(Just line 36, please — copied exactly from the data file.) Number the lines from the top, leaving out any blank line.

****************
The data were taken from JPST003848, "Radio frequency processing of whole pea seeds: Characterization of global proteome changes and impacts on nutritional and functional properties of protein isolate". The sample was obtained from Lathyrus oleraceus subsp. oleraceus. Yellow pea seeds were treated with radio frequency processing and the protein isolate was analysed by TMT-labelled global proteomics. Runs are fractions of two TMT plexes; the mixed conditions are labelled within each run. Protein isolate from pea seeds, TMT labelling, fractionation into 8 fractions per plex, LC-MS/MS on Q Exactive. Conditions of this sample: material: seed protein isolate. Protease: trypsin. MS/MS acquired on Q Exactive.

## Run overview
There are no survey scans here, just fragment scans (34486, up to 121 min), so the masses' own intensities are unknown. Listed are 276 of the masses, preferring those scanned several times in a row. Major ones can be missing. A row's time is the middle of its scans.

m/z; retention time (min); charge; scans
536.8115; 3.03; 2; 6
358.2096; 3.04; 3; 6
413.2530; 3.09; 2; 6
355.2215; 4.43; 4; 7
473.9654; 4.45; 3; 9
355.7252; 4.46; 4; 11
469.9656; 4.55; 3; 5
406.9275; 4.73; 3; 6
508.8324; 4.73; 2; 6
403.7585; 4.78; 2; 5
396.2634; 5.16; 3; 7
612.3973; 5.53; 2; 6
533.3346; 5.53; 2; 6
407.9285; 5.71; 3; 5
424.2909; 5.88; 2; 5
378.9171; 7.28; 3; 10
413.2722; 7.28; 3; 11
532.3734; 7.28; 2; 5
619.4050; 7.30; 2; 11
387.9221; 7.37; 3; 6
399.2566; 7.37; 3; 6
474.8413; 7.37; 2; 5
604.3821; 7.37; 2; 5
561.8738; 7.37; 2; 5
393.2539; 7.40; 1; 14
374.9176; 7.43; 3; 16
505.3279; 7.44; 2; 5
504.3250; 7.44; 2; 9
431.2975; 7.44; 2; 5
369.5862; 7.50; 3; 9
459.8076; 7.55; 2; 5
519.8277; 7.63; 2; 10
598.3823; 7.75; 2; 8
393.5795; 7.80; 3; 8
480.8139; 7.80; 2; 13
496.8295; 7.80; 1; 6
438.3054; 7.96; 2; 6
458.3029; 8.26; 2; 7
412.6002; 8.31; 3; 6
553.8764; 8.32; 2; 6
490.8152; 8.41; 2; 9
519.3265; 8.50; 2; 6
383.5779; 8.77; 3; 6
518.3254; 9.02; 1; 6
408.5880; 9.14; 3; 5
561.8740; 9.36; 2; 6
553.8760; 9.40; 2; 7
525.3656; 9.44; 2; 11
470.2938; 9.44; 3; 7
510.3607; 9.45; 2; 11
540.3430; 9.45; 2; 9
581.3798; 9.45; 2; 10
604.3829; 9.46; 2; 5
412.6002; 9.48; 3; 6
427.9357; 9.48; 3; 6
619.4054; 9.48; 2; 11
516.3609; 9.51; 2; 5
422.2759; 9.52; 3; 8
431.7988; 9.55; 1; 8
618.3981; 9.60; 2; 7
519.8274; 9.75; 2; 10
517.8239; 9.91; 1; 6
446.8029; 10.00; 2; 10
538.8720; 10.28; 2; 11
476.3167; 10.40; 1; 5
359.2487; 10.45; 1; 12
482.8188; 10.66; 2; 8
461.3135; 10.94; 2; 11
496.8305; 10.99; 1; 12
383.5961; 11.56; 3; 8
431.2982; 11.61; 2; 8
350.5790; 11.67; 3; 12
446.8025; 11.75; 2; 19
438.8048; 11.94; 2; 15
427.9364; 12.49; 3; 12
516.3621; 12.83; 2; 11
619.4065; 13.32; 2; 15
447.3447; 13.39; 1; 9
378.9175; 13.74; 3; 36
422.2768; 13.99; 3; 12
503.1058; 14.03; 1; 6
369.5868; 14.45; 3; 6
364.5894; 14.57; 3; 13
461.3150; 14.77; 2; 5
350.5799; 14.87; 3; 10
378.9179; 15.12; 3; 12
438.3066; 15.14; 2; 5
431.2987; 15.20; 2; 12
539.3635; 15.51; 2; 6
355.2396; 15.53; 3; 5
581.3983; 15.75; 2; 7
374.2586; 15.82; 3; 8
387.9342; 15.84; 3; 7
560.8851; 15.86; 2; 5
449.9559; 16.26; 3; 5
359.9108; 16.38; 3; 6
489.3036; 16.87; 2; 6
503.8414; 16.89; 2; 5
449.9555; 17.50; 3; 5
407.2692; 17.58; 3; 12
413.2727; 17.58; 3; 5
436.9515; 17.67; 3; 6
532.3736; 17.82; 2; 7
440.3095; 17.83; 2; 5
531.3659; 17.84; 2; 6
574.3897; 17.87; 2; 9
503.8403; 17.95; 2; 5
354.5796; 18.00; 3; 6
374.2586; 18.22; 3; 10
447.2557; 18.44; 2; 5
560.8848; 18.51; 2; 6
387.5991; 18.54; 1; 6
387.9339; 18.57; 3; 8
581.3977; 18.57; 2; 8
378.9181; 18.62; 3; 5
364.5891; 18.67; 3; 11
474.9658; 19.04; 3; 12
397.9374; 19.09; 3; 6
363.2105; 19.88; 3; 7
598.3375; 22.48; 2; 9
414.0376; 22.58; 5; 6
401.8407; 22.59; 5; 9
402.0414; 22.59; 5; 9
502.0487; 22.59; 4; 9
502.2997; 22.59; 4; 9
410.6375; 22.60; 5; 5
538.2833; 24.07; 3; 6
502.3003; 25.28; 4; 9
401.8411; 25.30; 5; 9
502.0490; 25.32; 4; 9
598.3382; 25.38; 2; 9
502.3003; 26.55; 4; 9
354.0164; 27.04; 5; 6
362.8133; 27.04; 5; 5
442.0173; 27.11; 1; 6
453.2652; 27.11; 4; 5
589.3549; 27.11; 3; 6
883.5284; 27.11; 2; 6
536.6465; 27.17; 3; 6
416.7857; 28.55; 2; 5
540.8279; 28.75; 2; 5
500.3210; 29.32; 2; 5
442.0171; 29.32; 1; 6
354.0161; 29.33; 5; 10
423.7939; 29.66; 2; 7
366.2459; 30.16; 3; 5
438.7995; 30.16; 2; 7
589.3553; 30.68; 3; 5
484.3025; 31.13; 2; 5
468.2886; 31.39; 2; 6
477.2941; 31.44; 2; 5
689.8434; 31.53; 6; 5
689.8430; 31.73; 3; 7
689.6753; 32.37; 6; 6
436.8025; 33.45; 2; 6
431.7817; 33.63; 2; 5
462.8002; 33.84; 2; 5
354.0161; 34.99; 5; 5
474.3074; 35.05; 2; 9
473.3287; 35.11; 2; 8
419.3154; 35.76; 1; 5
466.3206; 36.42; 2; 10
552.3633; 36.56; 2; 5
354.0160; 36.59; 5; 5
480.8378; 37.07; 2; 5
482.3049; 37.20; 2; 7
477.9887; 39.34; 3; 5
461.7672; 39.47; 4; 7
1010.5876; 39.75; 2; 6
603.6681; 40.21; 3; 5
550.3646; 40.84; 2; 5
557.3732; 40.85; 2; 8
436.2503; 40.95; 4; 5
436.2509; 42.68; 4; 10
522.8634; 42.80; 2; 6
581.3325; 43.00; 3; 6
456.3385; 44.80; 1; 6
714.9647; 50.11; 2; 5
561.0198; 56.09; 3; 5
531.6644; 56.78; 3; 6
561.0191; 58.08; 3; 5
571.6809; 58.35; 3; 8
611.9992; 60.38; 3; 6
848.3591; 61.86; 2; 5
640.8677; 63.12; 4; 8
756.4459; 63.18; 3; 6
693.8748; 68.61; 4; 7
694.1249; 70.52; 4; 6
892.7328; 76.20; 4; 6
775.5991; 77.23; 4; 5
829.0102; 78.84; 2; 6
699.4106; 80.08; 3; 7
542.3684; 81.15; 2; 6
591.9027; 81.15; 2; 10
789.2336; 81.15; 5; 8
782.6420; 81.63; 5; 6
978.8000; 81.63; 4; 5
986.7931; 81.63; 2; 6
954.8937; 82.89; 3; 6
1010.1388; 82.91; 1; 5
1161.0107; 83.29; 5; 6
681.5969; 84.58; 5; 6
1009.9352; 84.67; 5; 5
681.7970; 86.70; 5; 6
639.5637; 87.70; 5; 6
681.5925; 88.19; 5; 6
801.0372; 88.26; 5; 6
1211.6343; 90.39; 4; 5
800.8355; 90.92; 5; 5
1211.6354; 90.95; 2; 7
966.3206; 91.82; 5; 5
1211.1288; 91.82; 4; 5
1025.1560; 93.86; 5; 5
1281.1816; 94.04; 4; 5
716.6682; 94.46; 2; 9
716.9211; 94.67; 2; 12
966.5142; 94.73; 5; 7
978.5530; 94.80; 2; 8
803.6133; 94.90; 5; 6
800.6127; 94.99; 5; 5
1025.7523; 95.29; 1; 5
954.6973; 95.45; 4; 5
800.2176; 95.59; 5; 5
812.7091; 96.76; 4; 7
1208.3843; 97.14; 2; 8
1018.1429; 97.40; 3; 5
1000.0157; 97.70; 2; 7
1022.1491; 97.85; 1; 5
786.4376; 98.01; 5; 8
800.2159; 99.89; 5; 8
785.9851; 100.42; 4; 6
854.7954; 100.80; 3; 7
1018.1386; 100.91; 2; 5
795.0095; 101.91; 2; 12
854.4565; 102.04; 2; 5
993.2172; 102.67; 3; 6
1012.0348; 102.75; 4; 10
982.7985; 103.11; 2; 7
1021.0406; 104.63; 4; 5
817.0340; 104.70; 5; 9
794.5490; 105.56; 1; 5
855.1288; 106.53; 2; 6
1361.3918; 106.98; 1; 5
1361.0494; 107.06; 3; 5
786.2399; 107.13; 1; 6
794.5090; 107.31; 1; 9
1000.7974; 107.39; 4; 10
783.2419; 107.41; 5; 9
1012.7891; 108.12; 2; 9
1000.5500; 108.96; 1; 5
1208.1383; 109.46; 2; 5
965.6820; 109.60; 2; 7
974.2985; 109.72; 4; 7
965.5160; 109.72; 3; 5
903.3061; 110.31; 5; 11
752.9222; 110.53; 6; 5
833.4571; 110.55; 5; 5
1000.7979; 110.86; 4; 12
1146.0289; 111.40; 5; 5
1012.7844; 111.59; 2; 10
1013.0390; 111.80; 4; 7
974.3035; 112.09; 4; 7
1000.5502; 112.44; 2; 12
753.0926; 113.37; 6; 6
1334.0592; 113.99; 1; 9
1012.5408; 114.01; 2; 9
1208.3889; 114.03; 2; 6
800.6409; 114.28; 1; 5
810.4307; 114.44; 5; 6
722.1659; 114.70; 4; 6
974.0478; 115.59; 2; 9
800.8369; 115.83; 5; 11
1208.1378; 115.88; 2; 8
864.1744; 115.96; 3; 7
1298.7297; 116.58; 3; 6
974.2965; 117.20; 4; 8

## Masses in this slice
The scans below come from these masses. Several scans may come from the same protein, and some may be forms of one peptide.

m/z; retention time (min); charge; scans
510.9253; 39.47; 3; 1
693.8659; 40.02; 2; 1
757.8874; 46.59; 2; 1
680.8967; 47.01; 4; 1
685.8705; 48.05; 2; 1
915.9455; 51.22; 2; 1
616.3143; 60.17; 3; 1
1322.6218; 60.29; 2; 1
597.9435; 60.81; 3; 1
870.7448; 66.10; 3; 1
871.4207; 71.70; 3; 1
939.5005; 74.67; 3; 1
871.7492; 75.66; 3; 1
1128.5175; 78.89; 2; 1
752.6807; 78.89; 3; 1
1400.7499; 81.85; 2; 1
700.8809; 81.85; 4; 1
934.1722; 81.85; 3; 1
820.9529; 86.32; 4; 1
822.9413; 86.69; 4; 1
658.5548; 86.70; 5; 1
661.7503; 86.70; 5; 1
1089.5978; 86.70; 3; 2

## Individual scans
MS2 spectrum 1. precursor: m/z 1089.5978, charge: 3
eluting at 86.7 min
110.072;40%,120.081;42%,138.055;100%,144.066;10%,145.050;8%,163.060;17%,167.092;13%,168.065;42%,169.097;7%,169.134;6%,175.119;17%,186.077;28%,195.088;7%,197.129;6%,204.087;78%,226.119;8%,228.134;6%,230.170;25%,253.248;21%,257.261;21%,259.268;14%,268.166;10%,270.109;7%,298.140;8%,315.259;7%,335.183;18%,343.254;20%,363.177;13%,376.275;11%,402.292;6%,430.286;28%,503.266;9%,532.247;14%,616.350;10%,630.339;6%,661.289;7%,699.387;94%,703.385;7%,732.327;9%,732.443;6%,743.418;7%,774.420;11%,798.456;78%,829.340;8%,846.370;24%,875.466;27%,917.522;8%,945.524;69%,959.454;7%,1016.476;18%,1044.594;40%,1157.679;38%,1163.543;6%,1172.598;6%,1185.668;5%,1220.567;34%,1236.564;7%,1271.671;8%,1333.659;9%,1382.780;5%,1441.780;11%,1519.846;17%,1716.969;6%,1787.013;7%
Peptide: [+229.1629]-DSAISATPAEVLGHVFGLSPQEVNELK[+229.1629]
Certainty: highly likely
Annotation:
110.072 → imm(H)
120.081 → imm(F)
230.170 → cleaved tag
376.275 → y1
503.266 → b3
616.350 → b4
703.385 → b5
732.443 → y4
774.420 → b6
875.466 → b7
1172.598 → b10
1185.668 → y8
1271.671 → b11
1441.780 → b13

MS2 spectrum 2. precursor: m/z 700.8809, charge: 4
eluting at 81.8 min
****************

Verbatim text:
519.8277; 7.63; 2; 10